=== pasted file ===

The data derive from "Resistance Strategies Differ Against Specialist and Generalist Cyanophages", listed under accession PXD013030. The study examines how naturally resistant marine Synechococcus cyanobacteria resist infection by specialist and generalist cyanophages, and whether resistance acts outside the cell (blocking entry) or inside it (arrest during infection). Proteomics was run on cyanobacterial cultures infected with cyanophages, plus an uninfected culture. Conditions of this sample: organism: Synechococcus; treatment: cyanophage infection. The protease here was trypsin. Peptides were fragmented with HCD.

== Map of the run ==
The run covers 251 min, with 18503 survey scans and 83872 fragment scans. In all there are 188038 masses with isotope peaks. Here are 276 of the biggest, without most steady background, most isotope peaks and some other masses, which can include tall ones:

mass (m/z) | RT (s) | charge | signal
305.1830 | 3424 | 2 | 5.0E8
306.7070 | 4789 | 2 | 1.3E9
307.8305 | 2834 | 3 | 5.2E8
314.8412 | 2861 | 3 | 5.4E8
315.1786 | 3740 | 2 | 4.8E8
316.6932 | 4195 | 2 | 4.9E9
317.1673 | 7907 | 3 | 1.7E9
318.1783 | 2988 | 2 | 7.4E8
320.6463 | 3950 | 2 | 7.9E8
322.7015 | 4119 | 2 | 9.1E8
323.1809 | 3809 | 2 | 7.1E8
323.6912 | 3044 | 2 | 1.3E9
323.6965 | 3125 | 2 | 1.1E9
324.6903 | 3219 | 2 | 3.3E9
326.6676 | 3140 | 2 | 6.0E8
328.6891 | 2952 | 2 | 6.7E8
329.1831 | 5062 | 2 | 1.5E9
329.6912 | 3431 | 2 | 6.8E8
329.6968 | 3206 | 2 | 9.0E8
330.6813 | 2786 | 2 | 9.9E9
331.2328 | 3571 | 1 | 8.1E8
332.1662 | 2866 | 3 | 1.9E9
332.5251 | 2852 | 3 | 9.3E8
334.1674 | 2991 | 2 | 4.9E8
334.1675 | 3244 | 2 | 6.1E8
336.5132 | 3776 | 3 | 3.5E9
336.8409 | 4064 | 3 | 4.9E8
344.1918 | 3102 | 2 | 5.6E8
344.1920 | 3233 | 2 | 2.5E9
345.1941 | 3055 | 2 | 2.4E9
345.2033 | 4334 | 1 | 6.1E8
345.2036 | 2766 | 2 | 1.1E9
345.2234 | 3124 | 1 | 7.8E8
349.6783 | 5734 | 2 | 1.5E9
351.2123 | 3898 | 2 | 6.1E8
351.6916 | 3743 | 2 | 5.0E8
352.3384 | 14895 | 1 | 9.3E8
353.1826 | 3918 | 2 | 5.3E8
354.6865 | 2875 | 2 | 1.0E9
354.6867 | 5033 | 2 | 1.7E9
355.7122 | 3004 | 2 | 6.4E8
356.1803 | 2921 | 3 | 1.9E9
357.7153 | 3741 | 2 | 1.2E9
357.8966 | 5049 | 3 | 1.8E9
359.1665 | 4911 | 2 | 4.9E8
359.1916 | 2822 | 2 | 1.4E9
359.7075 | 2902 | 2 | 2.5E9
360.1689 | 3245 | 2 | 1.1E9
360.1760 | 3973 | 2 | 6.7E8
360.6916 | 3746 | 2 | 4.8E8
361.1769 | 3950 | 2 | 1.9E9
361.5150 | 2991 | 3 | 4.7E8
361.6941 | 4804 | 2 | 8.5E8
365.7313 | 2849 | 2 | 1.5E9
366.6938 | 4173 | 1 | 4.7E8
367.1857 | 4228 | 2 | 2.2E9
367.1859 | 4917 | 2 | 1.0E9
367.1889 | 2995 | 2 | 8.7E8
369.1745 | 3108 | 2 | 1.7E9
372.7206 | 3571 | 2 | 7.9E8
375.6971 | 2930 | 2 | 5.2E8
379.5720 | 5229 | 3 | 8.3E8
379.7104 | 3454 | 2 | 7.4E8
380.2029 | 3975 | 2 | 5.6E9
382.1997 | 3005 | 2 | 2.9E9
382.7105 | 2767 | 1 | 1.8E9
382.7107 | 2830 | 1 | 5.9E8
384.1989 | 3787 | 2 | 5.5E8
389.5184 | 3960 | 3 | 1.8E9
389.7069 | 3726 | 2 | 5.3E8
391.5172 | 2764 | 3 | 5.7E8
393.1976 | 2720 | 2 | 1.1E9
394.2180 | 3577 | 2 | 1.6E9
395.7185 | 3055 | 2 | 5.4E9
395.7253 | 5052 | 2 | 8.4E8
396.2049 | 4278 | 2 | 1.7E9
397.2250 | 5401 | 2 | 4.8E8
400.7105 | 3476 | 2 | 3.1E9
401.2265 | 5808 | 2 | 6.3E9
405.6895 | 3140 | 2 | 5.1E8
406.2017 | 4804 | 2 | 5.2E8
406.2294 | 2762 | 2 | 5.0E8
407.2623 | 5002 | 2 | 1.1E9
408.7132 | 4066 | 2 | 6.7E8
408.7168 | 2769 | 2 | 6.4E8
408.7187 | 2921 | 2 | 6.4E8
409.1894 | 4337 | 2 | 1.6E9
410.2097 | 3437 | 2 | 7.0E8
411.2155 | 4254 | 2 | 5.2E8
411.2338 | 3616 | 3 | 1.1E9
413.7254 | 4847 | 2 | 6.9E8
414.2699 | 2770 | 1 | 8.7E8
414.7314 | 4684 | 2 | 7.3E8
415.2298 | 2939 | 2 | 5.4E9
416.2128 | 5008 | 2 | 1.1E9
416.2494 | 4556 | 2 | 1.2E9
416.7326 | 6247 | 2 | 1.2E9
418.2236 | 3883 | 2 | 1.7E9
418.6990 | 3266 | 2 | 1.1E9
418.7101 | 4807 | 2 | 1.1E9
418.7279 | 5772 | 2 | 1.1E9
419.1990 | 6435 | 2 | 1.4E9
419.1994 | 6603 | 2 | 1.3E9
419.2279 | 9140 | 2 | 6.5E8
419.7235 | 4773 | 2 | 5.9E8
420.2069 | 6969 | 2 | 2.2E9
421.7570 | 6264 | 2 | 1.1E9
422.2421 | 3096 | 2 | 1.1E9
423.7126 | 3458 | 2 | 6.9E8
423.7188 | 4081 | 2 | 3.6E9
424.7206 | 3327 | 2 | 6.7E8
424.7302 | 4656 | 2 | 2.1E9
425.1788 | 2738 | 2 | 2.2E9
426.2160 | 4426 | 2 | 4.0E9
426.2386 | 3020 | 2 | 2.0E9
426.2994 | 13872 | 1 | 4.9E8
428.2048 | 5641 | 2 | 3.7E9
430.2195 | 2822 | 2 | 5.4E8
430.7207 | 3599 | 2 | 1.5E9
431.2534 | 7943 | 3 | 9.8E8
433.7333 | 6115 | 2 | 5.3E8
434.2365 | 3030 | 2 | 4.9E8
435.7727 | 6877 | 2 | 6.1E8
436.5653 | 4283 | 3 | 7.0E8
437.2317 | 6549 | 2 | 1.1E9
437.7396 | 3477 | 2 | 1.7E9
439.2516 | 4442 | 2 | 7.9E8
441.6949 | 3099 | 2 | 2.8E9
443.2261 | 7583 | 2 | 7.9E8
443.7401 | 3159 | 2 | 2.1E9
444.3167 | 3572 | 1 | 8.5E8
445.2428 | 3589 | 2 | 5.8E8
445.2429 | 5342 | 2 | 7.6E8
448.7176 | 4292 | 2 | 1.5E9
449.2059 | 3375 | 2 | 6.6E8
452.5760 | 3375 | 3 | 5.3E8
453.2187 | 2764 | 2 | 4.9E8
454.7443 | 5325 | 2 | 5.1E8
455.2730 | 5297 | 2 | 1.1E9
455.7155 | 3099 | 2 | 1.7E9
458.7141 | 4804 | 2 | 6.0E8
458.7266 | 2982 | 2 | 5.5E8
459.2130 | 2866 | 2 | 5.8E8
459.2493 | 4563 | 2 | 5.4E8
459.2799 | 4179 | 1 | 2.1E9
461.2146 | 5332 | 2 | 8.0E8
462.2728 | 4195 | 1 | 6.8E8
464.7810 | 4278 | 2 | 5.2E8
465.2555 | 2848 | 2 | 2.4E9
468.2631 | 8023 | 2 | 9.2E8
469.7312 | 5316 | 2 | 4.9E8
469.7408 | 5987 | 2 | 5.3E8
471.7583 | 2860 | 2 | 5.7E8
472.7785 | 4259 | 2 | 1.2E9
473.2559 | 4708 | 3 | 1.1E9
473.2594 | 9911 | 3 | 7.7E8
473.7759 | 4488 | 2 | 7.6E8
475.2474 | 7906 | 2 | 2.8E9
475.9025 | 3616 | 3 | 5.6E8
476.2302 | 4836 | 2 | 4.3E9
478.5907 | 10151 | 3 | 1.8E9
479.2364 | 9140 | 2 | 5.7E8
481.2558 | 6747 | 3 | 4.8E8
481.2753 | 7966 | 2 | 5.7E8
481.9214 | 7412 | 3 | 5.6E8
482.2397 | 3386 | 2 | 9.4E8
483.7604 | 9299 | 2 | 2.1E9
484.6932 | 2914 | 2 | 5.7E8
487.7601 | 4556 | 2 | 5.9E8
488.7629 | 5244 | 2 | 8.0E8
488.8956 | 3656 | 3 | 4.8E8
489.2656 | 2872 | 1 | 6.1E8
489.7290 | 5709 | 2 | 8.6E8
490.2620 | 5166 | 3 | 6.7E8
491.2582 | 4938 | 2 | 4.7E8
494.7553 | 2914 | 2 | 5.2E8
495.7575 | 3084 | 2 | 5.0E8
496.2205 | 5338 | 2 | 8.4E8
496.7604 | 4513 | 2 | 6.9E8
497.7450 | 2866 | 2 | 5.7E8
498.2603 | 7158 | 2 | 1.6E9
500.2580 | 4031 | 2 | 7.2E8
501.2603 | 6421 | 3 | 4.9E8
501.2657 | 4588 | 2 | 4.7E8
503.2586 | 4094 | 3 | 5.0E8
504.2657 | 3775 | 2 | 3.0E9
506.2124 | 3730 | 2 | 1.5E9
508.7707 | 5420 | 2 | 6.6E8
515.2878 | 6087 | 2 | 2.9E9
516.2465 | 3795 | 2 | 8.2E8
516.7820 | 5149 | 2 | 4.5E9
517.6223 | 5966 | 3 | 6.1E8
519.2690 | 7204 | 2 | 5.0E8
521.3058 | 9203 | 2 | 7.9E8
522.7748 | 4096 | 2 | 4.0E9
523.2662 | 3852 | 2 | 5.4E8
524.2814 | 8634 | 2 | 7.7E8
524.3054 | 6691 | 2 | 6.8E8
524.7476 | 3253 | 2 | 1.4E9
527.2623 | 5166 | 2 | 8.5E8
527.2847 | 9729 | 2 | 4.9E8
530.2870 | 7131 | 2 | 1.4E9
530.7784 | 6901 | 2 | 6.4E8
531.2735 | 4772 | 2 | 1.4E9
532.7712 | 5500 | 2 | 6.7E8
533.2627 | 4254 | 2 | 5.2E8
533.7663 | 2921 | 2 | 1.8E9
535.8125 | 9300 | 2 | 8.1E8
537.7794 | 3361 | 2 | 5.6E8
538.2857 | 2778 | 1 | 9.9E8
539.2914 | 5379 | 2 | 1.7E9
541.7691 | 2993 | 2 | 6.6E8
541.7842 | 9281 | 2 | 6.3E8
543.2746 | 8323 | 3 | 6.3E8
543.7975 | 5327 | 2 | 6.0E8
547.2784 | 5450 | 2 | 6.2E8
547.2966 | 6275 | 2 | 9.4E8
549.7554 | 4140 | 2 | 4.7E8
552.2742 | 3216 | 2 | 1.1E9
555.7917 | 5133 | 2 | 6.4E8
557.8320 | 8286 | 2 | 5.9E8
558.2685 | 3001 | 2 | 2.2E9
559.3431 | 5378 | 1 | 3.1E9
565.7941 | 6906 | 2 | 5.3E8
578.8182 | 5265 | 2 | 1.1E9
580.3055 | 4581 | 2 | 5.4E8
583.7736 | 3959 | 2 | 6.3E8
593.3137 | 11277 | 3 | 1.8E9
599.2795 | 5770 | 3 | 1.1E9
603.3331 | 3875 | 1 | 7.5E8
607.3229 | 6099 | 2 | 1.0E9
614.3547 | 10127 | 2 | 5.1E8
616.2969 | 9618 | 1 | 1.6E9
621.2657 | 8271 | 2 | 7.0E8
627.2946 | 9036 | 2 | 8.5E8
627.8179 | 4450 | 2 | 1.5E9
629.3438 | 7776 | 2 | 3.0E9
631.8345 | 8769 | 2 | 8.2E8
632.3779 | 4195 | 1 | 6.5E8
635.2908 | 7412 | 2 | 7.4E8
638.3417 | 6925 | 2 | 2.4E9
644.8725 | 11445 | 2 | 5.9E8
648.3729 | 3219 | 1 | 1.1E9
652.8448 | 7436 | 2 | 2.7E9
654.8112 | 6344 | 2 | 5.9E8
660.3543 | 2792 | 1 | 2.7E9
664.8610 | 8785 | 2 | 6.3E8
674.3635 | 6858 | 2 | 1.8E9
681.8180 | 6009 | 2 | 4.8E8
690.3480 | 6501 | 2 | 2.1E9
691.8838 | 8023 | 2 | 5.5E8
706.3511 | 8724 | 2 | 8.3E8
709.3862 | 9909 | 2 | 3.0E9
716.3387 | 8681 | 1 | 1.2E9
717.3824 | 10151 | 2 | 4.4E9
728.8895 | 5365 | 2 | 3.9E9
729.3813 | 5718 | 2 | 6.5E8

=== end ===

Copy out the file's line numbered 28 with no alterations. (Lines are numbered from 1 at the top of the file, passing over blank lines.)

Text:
334.1674 | 2991 | 2 | 4.9E8